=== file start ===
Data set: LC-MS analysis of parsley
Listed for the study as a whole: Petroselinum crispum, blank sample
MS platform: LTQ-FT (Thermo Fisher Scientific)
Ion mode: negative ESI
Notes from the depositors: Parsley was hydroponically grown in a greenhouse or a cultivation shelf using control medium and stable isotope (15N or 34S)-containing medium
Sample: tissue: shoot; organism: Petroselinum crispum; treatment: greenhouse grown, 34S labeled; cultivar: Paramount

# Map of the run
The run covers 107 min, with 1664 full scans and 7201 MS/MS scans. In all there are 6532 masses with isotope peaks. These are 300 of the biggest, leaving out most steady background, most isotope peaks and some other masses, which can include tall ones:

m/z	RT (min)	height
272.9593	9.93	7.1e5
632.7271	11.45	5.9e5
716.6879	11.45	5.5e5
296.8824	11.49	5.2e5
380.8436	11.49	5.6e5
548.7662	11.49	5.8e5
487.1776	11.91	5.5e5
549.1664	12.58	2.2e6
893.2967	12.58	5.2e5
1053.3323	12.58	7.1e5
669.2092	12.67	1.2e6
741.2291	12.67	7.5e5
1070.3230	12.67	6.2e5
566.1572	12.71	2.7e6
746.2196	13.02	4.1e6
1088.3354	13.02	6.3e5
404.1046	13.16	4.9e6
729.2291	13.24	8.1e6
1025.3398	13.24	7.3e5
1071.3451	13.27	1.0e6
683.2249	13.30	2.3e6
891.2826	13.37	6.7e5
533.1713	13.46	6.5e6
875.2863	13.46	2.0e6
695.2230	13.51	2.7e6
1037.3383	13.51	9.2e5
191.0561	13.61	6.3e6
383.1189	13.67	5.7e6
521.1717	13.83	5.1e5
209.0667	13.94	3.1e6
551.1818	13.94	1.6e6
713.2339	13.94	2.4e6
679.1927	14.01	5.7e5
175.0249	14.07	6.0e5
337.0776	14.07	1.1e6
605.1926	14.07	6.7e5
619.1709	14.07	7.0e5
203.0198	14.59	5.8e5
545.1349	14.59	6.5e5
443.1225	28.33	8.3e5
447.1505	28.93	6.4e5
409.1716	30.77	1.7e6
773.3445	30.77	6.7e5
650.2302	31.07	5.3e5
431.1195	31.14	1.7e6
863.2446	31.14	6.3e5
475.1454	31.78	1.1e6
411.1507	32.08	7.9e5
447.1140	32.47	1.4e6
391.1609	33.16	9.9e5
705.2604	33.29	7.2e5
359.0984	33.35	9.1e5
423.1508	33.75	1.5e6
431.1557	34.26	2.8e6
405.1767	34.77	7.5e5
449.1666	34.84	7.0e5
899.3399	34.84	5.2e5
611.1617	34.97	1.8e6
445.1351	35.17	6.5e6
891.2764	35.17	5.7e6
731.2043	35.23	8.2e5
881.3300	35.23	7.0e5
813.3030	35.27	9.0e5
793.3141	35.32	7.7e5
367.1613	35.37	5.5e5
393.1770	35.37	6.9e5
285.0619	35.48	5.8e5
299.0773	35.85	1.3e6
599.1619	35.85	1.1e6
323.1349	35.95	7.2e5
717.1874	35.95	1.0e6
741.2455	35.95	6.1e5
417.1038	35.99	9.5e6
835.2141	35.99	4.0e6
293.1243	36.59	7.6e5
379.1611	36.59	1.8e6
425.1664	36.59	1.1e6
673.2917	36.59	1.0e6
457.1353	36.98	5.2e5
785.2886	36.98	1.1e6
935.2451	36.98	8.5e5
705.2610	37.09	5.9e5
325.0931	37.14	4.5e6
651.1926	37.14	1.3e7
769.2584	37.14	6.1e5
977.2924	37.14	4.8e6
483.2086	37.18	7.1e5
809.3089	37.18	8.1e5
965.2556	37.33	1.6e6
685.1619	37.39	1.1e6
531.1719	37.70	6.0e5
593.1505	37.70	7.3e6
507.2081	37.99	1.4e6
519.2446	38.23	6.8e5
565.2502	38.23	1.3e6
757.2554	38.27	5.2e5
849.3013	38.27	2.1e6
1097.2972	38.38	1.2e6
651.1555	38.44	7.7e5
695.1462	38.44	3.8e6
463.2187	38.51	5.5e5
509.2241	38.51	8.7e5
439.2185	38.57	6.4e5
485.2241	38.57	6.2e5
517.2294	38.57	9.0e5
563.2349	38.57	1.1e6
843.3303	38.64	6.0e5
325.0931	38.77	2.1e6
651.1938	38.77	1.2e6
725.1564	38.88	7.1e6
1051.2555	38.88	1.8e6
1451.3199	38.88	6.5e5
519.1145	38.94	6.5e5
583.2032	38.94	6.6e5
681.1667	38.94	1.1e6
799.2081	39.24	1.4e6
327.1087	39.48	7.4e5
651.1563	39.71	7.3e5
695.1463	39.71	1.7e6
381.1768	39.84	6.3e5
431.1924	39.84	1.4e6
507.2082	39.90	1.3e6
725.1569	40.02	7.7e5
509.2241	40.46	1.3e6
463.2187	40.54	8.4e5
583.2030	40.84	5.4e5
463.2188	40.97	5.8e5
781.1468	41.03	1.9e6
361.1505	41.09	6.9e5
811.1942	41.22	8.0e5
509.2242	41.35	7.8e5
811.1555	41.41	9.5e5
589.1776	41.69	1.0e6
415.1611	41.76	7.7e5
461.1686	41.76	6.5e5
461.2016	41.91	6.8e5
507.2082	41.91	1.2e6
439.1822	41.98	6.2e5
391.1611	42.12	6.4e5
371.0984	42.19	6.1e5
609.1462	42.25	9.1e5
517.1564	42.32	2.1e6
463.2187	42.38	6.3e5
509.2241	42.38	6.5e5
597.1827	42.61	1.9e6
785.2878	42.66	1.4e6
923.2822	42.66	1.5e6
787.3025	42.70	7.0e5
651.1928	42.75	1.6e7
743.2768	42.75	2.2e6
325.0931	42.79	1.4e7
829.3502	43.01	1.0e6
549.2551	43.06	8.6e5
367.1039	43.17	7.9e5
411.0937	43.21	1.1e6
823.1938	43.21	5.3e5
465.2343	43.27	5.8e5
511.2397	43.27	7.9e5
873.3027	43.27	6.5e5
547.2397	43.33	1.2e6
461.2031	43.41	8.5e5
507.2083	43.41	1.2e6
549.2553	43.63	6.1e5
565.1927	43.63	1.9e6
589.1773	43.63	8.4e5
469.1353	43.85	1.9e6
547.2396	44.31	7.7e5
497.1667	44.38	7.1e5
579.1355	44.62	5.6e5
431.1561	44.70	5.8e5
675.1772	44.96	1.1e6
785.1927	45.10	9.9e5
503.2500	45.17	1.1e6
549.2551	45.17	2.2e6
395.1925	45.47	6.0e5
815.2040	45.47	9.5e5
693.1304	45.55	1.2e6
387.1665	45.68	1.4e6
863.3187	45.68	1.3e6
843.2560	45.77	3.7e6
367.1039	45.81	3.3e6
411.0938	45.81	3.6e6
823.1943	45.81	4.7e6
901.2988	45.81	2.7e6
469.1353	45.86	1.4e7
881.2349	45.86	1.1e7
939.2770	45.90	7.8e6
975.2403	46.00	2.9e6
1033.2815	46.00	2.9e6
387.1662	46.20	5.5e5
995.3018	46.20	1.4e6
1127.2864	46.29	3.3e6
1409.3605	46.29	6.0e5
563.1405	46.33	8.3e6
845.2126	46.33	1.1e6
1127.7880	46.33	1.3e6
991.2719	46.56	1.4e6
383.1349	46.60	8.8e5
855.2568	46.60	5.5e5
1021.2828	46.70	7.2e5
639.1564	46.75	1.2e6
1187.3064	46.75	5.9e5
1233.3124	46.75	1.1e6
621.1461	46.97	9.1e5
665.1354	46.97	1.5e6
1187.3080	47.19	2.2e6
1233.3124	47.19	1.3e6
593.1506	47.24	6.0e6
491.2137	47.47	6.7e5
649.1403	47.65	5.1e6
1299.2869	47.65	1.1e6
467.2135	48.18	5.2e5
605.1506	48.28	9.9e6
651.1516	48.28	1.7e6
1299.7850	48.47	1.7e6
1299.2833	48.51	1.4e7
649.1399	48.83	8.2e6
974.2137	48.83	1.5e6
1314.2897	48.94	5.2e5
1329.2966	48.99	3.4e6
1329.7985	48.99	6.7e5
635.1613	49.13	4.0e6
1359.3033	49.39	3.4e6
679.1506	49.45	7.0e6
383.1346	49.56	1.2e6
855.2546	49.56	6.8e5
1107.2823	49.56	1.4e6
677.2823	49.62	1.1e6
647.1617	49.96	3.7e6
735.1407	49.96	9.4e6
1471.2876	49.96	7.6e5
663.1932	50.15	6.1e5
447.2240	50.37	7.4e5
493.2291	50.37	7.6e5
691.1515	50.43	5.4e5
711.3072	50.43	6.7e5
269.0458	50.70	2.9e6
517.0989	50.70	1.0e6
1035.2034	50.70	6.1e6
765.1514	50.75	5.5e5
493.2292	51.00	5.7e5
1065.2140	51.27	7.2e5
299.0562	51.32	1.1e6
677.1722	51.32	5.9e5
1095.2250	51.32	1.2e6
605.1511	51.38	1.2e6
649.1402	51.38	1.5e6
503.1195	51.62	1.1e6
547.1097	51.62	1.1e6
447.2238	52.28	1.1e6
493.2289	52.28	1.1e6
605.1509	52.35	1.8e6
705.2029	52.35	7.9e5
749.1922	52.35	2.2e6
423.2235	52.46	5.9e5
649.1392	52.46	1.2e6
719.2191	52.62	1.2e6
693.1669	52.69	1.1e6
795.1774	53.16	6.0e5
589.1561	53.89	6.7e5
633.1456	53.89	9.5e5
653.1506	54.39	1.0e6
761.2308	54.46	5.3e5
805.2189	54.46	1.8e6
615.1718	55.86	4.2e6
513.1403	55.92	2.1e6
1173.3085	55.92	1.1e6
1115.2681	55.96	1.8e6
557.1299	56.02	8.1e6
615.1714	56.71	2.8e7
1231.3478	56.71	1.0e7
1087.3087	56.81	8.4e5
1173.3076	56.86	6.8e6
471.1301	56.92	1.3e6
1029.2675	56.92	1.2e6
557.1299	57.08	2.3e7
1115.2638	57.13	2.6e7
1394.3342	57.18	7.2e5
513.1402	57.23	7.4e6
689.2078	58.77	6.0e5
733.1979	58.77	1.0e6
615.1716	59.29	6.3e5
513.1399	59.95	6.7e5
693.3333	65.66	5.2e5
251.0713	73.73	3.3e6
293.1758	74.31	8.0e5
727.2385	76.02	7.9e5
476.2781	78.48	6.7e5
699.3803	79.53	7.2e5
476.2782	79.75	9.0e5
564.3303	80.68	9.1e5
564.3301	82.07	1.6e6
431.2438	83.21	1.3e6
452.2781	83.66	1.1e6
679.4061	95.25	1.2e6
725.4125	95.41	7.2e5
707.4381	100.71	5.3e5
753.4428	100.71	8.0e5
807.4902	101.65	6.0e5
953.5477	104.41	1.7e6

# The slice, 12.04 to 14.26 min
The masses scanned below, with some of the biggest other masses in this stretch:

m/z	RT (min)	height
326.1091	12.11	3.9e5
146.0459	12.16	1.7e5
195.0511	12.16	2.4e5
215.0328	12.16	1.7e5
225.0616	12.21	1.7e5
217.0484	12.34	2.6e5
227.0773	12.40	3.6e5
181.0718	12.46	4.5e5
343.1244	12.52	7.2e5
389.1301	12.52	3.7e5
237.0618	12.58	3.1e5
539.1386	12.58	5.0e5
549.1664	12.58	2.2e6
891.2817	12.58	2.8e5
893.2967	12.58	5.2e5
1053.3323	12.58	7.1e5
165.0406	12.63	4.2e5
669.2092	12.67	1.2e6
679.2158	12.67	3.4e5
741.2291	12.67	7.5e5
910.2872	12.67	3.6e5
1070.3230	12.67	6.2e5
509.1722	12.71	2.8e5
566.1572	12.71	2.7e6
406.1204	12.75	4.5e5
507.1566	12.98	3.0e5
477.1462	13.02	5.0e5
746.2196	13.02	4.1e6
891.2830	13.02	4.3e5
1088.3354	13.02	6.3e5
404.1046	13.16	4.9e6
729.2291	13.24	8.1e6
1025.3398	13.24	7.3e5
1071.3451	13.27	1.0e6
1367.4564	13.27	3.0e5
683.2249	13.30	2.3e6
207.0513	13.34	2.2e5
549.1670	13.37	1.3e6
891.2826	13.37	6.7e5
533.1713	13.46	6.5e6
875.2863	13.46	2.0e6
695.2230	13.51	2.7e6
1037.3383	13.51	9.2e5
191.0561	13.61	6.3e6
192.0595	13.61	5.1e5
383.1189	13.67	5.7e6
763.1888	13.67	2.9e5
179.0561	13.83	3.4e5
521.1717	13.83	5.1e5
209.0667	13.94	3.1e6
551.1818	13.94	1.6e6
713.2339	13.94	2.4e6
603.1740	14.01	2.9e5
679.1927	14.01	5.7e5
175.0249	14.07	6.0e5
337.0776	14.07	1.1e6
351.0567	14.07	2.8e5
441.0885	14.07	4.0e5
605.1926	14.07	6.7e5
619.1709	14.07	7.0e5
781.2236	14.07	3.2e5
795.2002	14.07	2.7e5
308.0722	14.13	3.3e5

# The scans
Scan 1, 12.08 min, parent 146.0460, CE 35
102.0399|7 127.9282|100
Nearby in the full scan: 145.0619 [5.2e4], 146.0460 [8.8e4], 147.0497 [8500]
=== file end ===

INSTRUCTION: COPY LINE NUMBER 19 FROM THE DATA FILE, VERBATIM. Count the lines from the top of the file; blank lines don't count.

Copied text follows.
1053.3323	12.58	7.1e5